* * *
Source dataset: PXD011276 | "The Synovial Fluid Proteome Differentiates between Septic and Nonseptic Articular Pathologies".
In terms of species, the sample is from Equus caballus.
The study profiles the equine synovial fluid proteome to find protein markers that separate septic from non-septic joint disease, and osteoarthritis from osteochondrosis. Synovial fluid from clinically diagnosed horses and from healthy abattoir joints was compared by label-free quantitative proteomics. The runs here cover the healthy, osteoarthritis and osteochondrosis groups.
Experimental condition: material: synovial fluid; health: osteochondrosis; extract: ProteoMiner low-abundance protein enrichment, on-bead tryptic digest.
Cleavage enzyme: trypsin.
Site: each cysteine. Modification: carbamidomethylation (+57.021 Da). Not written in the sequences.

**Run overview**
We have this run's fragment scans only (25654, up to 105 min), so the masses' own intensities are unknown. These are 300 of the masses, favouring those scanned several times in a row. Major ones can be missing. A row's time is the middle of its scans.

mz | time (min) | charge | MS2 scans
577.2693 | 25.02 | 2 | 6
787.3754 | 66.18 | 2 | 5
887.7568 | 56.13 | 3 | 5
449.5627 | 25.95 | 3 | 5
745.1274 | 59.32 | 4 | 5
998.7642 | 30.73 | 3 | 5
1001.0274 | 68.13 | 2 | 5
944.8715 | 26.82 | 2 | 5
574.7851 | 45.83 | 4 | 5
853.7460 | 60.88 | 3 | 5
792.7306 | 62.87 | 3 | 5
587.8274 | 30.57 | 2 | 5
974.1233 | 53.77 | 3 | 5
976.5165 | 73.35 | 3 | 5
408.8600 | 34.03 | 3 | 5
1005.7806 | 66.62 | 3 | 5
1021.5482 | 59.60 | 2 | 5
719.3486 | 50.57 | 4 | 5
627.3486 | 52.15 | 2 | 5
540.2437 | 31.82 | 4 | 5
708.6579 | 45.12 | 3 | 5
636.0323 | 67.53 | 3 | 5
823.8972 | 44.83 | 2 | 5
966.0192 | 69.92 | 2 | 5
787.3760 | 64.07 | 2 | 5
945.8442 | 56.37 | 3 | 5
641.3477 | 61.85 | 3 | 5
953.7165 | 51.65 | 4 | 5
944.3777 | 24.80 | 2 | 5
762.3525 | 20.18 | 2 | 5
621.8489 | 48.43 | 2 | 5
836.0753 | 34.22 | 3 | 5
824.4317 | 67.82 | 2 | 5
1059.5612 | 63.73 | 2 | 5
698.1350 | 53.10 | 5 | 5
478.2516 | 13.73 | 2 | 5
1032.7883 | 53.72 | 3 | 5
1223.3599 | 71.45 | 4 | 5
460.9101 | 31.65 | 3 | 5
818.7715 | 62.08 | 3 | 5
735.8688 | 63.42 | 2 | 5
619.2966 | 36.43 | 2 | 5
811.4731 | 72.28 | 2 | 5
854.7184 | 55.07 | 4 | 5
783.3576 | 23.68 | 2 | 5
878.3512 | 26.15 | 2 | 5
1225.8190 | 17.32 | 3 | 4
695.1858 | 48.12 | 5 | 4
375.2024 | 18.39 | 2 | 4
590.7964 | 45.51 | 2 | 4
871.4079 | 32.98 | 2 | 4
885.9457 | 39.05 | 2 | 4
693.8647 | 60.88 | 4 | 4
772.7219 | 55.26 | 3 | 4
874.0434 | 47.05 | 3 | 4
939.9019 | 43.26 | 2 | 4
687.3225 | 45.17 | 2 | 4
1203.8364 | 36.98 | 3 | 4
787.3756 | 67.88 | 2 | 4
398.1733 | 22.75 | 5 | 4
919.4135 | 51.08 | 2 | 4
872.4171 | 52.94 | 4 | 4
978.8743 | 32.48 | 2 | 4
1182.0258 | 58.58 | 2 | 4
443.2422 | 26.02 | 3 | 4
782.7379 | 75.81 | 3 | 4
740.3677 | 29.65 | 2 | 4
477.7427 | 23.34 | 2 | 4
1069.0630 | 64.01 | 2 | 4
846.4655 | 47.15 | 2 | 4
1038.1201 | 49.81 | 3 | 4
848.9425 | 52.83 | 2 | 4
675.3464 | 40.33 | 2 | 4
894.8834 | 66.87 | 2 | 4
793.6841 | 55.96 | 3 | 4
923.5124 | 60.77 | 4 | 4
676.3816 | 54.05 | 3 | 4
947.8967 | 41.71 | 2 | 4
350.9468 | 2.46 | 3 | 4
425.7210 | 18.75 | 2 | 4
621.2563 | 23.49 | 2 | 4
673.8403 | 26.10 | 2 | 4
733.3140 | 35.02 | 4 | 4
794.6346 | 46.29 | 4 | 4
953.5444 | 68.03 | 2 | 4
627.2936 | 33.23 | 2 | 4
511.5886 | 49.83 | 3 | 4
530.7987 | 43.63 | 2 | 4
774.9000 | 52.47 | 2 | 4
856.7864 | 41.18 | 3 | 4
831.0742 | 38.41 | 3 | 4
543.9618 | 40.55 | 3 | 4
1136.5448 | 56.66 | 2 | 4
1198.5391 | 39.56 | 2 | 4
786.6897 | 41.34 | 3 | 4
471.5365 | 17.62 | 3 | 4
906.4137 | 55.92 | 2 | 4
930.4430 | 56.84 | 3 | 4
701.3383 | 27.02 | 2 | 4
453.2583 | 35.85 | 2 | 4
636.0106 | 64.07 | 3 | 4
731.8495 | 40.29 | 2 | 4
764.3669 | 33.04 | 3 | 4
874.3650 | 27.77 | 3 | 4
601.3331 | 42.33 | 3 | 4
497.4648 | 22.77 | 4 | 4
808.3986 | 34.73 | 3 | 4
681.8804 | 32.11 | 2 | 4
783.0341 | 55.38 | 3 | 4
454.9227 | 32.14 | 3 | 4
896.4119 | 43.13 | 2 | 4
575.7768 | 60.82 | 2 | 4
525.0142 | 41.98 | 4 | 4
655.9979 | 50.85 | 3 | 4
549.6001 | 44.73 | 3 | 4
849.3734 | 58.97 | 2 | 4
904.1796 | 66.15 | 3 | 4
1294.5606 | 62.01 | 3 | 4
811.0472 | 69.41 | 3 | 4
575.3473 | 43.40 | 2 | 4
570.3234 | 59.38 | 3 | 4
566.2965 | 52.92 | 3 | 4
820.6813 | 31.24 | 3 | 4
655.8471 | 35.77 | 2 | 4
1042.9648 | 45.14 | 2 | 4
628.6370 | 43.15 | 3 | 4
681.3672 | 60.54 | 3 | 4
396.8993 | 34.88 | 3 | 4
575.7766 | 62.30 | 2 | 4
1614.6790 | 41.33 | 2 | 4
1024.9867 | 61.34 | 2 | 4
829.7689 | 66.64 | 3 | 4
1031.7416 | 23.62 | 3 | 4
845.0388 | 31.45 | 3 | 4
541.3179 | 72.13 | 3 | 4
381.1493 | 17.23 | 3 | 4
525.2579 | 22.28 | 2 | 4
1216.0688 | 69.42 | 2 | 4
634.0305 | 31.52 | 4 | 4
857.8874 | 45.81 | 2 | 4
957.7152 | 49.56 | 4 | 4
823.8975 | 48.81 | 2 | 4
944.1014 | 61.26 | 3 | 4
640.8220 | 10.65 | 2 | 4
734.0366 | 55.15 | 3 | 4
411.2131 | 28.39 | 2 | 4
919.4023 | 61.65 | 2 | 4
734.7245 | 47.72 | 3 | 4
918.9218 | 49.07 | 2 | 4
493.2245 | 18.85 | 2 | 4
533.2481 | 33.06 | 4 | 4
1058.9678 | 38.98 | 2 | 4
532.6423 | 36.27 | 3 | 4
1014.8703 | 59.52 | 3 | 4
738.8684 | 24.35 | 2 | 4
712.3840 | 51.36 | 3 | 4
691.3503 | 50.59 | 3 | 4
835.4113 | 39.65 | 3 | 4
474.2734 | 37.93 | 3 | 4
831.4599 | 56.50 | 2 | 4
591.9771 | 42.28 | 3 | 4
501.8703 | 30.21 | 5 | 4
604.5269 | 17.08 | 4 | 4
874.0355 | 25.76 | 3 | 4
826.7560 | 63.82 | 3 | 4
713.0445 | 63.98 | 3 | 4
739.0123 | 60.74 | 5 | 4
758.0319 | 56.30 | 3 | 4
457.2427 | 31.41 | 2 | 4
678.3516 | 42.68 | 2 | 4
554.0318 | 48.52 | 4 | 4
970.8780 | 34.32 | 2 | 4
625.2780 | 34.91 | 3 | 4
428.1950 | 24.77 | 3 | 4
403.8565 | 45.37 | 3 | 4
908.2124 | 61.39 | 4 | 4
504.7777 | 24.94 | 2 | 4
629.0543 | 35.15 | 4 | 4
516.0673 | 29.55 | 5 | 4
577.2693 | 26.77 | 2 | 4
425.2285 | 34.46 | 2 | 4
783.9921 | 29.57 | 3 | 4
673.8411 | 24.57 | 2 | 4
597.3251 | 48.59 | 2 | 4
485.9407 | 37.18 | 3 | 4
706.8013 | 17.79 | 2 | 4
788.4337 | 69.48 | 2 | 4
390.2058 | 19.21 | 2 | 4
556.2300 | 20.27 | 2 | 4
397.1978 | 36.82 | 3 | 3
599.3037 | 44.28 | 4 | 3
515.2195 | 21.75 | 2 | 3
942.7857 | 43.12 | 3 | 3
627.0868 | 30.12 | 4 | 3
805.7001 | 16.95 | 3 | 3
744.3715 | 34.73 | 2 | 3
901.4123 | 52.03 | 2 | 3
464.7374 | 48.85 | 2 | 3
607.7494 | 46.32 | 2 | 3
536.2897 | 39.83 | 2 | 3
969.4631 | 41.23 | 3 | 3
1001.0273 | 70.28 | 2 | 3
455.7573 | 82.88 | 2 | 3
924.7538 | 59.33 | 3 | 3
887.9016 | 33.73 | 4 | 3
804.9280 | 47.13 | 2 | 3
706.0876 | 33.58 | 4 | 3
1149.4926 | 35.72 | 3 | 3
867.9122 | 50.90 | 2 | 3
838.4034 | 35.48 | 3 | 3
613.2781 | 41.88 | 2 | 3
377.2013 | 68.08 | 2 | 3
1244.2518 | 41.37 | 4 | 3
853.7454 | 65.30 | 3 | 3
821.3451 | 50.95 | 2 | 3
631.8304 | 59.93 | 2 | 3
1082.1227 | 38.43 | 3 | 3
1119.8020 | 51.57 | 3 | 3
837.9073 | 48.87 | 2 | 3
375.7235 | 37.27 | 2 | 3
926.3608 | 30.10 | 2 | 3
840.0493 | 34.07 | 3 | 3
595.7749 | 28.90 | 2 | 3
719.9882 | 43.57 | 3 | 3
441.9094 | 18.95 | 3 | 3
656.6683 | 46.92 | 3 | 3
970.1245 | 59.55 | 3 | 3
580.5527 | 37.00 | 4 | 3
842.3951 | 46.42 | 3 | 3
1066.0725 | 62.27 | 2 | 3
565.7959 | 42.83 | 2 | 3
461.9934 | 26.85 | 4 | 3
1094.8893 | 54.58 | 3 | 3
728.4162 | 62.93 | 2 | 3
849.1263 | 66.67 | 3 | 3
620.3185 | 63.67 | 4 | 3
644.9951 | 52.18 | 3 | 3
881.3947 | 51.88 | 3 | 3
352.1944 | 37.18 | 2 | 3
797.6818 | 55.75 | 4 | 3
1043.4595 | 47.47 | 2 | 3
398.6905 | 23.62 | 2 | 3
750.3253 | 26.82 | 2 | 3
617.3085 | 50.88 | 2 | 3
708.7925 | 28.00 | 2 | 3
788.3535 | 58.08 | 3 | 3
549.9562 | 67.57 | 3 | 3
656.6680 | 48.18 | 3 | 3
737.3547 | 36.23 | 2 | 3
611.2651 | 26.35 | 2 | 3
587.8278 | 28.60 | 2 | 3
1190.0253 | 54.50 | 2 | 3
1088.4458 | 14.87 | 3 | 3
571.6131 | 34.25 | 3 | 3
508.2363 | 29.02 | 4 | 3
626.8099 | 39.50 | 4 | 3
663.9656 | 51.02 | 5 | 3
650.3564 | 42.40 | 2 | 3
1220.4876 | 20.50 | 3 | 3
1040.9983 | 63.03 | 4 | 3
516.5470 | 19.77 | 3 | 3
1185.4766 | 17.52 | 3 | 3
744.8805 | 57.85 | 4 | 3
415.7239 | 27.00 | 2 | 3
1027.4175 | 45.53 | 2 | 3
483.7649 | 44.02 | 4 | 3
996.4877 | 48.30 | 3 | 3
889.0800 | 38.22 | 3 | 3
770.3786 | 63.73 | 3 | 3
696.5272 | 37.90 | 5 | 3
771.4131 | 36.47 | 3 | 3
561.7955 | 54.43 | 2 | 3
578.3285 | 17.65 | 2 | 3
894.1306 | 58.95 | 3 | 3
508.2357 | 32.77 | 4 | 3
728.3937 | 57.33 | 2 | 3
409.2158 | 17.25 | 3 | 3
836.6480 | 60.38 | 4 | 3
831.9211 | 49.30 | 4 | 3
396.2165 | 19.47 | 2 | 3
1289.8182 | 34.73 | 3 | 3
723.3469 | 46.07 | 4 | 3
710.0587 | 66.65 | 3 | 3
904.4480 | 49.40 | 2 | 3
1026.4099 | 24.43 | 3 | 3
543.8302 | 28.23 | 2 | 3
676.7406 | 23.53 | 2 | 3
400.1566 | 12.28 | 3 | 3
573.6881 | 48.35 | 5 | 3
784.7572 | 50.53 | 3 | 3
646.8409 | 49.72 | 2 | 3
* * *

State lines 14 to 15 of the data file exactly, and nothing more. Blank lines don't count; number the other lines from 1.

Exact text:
745.1274 | 59.32 | 4 | 5
998.7642 | 30.73 | 3 | 5